July 19, 2009 GMT
Cape Cod To Canada

I had the whole of Mashamoque campsite to myself in Connecticut on the way to Cape Cod.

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Mashamoque State Park Camp Swimming Pool - Connecticut

On arrival at Nickerson State Park at Cape Cod I could only get one nights camping as they were fully booked. The traffic was busy and the scenic coastal roads I imagined, had a row of guest houses advertising private beaches blocking the view. I decided to see as much as possible of Cape Cod in one day then move on rather than try to find new accommodation.

I headed for Provincetown at the tip of Cape Cod which is the site of the Mayflower Pilgrims first landing in November 1620.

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Pilgrims Landing - Provincetown Cape Cod

Provincetown was interesting. Narrow, mainly pedestrian streets with arty shops, cafes and restaurants selling lobster dishes. There were lots of antique shops but no grocery stores. I guess if you live in Cape Cod you eat out all of the time!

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Provincetown - Cape Cod - Massachusetts

Although normally avoiding the Interstates and major roads I opted for Interstates 3, 93 and 95 to get through the built up area of Boston. I was stuck twice in long tailbacks of traffic due to road works reminding me of motorway travel in England made worse as motorcyclists donít filter through the traffic here. I donít know whether filtering is illegal or frowned on as antisocial queue jumping but I havenít seen any motorcyclist do it. I restricted myself to lane hopping, tempted though I was to ride between the lanes as I would in the UK.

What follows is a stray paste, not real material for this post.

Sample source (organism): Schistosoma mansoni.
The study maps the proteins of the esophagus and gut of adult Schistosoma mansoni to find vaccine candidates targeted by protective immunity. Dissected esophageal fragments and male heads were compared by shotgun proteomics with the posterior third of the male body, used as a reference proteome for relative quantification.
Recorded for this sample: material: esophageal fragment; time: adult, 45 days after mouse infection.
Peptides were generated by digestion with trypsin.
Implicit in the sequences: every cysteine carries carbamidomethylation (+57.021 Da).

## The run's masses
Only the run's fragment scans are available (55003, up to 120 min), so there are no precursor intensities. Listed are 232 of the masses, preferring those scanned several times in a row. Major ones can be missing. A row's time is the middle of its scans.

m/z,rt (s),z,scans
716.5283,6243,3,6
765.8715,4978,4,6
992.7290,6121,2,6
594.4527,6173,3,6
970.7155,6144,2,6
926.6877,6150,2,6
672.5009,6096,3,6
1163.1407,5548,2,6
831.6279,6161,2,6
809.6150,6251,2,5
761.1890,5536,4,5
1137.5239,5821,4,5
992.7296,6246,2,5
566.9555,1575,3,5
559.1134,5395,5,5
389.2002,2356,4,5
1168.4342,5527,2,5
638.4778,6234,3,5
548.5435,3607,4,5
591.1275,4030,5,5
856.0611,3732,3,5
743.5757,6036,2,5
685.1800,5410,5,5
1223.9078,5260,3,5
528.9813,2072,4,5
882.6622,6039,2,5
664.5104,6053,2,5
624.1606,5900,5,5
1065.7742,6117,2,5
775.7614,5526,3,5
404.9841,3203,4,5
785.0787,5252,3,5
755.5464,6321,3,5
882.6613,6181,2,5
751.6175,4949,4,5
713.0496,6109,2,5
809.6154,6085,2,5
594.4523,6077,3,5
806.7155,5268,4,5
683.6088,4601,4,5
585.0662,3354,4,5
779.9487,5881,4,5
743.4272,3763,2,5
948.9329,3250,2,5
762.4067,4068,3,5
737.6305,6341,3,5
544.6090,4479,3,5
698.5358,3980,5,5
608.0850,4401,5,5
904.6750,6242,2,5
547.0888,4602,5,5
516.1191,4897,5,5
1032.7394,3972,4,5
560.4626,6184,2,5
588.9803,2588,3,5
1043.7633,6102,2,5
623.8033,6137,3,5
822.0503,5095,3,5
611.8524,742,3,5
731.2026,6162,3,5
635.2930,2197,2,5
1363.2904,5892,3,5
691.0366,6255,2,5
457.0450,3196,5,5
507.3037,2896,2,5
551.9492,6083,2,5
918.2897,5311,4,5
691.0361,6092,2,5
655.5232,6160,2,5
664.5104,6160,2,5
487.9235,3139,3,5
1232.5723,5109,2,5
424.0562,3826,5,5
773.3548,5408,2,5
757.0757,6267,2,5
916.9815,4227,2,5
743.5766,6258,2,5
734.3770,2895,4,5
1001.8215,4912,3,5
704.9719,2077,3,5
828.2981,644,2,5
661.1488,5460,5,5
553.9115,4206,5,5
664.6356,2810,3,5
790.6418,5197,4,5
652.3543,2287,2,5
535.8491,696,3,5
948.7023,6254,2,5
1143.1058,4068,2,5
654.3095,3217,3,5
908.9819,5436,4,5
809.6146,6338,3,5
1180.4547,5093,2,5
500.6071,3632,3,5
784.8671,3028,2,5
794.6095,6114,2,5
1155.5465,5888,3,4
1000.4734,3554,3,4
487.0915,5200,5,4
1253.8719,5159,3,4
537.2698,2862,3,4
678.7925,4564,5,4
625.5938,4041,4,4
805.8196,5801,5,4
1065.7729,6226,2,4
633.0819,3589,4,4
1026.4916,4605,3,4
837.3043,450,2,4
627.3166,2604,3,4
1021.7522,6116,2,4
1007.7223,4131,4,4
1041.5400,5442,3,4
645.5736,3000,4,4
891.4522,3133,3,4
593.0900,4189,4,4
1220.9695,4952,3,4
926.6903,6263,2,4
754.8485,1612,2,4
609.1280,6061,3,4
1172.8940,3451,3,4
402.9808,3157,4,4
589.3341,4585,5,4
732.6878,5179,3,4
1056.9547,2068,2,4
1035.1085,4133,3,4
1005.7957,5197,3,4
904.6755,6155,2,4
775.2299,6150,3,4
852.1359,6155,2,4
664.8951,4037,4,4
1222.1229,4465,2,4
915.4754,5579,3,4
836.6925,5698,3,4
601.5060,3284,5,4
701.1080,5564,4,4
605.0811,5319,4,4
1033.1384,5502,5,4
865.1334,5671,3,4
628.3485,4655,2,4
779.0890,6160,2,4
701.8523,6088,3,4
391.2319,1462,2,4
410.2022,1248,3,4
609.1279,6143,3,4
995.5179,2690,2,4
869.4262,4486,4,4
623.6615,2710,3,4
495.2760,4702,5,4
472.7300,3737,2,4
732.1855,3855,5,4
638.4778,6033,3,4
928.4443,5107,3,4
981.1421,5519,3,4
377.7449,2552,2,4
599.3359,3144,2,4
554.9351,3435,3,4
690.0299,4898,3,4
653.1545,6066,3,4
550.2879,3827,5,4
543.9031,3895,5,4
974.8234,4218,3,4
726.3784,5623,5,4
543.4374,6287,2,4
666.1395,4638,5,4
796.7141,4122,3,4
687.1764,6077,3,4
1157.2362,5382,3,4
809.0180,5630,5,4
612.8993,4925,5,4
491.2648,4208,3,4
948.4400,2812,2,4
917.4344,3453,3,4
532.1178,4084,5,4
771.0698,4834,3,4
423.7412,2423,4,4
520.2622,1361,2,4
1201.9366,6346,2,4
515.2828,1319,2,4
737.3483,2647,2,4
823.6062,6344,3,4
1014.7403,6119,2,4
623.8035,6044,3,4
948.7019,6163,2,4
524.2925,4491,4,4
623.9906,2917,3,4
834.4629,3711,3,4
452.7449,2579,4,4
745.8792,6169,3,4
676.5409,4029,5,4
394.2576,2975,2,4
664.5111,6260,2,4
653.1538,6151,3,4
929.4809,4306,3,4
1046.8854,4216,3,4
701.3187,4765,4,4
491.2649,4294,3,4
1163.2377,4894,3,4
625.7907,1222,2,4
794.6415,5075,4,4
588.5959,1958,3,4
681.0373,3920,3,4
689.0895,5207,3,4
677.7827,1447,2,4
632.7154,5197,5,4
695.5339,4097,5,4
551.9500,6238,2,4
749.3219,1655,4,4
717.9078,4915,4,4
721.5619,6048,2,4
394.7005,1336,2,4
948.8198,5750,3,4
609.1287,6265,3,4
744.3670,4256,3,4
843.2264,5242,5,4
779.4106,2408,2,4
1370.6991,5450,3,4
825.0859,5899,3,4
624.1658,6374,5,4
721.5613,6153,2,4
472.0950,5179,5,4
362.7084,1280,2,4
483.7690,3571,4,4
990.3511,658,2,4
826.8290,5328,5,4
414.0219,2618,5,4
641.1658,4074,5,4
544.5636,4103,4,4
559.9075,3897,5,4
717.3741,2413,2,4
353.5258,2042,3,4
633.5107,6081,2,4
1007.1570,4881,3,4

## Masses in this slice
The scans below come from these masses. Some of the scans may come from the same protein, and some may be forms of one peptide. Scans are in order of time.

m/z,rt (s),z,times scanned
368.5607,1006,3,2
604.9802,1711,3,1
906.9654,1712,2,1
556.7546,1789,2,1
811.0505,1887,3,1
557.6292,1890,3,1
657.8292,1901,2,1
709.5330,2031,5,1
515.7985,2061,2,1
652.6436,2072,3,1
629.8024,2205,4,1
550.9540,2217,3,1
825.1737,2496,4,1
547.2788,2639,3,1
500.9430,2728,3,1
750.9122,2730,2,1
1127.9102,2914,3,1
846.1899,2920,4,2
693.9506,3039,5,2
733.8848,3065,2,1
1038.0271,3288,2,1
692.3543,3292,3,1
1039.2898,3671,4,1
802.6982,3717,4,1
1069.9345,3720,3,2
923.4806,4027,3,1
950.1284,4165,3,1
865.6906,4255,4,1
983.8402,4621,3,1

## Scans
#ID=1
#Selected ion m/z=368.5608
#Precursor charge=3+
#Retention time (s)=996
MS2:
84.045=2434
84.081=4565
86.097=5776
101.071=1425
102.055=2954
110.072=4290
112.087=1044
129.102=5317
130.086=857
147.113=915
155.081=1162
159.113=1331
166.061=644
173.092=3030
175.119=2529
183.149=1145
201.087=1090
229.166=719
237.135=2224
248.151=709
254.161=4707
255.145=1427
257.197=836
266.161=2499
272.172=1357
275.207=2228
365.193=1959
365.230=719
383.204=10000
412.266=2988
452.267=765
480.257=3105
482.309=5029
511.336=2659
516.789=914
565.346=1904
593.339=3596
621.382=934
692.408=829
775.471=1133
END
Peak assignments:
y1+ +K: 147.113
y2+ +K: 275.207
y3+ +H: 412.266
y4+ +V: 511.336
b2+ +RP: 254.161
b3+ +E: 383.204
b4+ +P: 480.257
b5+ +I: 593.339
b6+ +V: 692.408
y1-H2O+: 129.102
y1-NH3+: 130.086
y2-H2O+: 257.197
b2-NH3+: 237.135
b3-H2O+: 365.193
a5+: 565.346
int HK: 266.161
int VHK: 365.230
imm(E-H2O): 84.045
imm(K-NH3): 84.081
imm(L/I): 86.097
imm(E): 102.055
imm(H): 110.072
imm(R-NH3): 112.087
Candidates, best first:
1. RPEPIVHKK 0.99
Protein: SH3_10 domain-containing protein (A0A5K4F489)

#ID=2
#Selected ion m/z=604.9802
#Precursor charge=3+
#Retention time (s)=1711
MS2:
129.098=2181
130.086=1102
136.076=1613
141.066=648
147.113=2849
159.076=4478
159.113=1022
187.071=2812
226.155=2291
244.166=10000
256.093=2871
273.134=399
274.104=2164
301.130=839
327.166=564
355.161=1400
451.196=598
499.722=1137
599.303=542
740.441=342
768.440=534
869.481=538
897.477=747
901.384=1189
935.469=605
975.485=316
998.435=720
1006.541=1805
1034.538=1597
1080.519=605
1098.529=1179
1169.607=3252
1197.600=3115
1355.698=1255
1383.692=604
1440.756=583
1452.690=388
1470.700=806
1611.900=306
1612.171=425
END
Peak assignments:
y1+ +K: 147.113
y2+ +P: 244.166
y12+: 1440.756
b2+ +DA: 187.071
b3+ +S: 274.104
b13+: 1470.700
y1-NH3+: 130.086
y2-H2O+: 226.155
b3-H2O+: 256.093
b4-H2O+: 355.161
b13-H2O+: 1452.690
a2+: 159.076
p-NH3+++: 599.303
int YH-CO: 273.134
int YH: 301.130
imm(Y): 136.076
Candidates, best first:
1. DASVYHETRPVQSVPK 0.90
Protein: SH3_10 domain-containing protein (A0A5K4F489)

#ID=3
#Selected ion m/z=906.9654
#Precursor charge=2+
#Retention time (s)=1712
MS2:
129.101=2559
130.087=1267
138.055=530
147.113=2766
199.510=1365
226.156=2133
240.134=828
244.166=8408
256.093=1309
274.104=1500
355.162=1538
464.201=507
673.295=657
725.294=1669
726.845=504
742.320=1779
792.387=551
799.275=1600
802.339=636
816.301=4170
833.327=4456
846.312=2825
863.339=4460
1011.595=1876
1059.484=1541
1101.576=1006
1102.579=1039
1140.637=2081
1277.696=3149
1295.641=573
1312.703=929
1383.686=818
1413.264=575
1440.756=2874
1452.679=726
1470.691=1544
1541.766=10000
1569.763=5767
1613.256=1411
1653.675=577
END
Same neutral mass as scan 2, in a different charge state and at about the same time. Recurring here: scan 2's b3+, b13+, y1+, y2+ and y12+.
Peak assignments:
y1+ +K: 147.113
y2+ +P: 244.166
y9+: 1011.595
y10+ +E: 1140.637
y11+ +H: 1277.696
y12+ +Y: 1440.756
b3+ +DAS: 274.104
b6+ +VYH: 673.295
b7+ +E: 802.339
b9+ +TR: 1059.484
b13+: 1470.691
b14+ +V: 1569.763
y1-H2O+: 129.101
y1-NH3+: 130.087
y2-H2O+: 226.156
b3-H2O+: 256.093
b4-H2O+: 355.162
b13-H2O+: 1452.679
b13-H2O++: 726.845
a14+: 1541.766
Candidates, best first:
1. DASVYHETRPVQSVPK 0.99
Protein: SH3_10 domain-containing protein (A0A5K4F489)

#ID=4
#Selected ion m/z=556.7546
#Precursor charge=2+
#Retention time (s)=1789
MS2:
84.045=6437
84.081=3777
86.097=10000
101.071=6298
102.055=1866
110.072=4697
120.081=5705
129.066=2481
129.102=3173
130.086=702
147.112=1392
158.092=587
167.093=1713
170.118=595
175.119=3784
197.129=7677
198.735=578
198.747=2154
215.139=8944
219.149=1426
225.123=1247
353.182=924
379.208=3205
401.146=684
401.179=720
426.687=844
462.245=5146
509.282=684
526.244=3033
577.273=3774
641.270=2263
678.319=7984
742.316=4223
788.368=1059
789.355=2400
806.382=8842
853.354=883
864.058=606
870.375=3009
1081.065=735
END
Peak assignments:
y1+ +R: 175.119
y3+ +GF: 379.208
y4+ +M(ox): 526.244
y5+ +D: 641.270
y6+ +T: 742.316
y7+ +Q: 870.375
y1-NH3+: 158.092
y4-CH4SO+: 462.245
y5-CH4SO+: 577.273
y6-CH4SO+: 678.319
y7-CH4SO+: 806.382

Once north of Boston I started looking for a campsite but the first few were fully booked. All the Americans that donít go to London for their holiday come to the New England coast. I had arrived in the peak holiday season.

I eventually found a campsite at York Beach, Maine but had missed out staying in New Hampshire.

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Maine Coastline Near York Beach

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Mount Washington New Hampshire, Somewhere On The Horizon Taken From A York Beach Park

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Ogunquit Beach, Near York Beach - Maine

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Perkins Cove - Maine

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Private Beach Perkins Cove Maine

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York Beach Lighthouse

I booked the next two campsites, further up the coast of Maine on the internet to make sure I had accommodation. Naturally, on arrival they had plenty of space available!

On the way to Camden State Park I passed through Newcastle. Nothing like my home town of Newcastle upon Tyne.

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Newcastle, Maine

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Newcastle Church, Maine

I trekked to the top of Mount Battie in Camden State Park which had good views of Camden harbour.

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Camden Harbour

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Camden, Maine from Mount Battie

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Mount Battie

On a second walk to the top of Mount Meganticook (1385í) there were a couple of snakes. One curled up under a rock in the summit cairn. The first wildlife to stand still long enough to get its photo taken!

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Snake in Mount Megunticook Summit Cairn

The last full leg of the east coast of America was only 136 miles to Cobscook Bay State Park. This was just 32 miles from the Canadian border.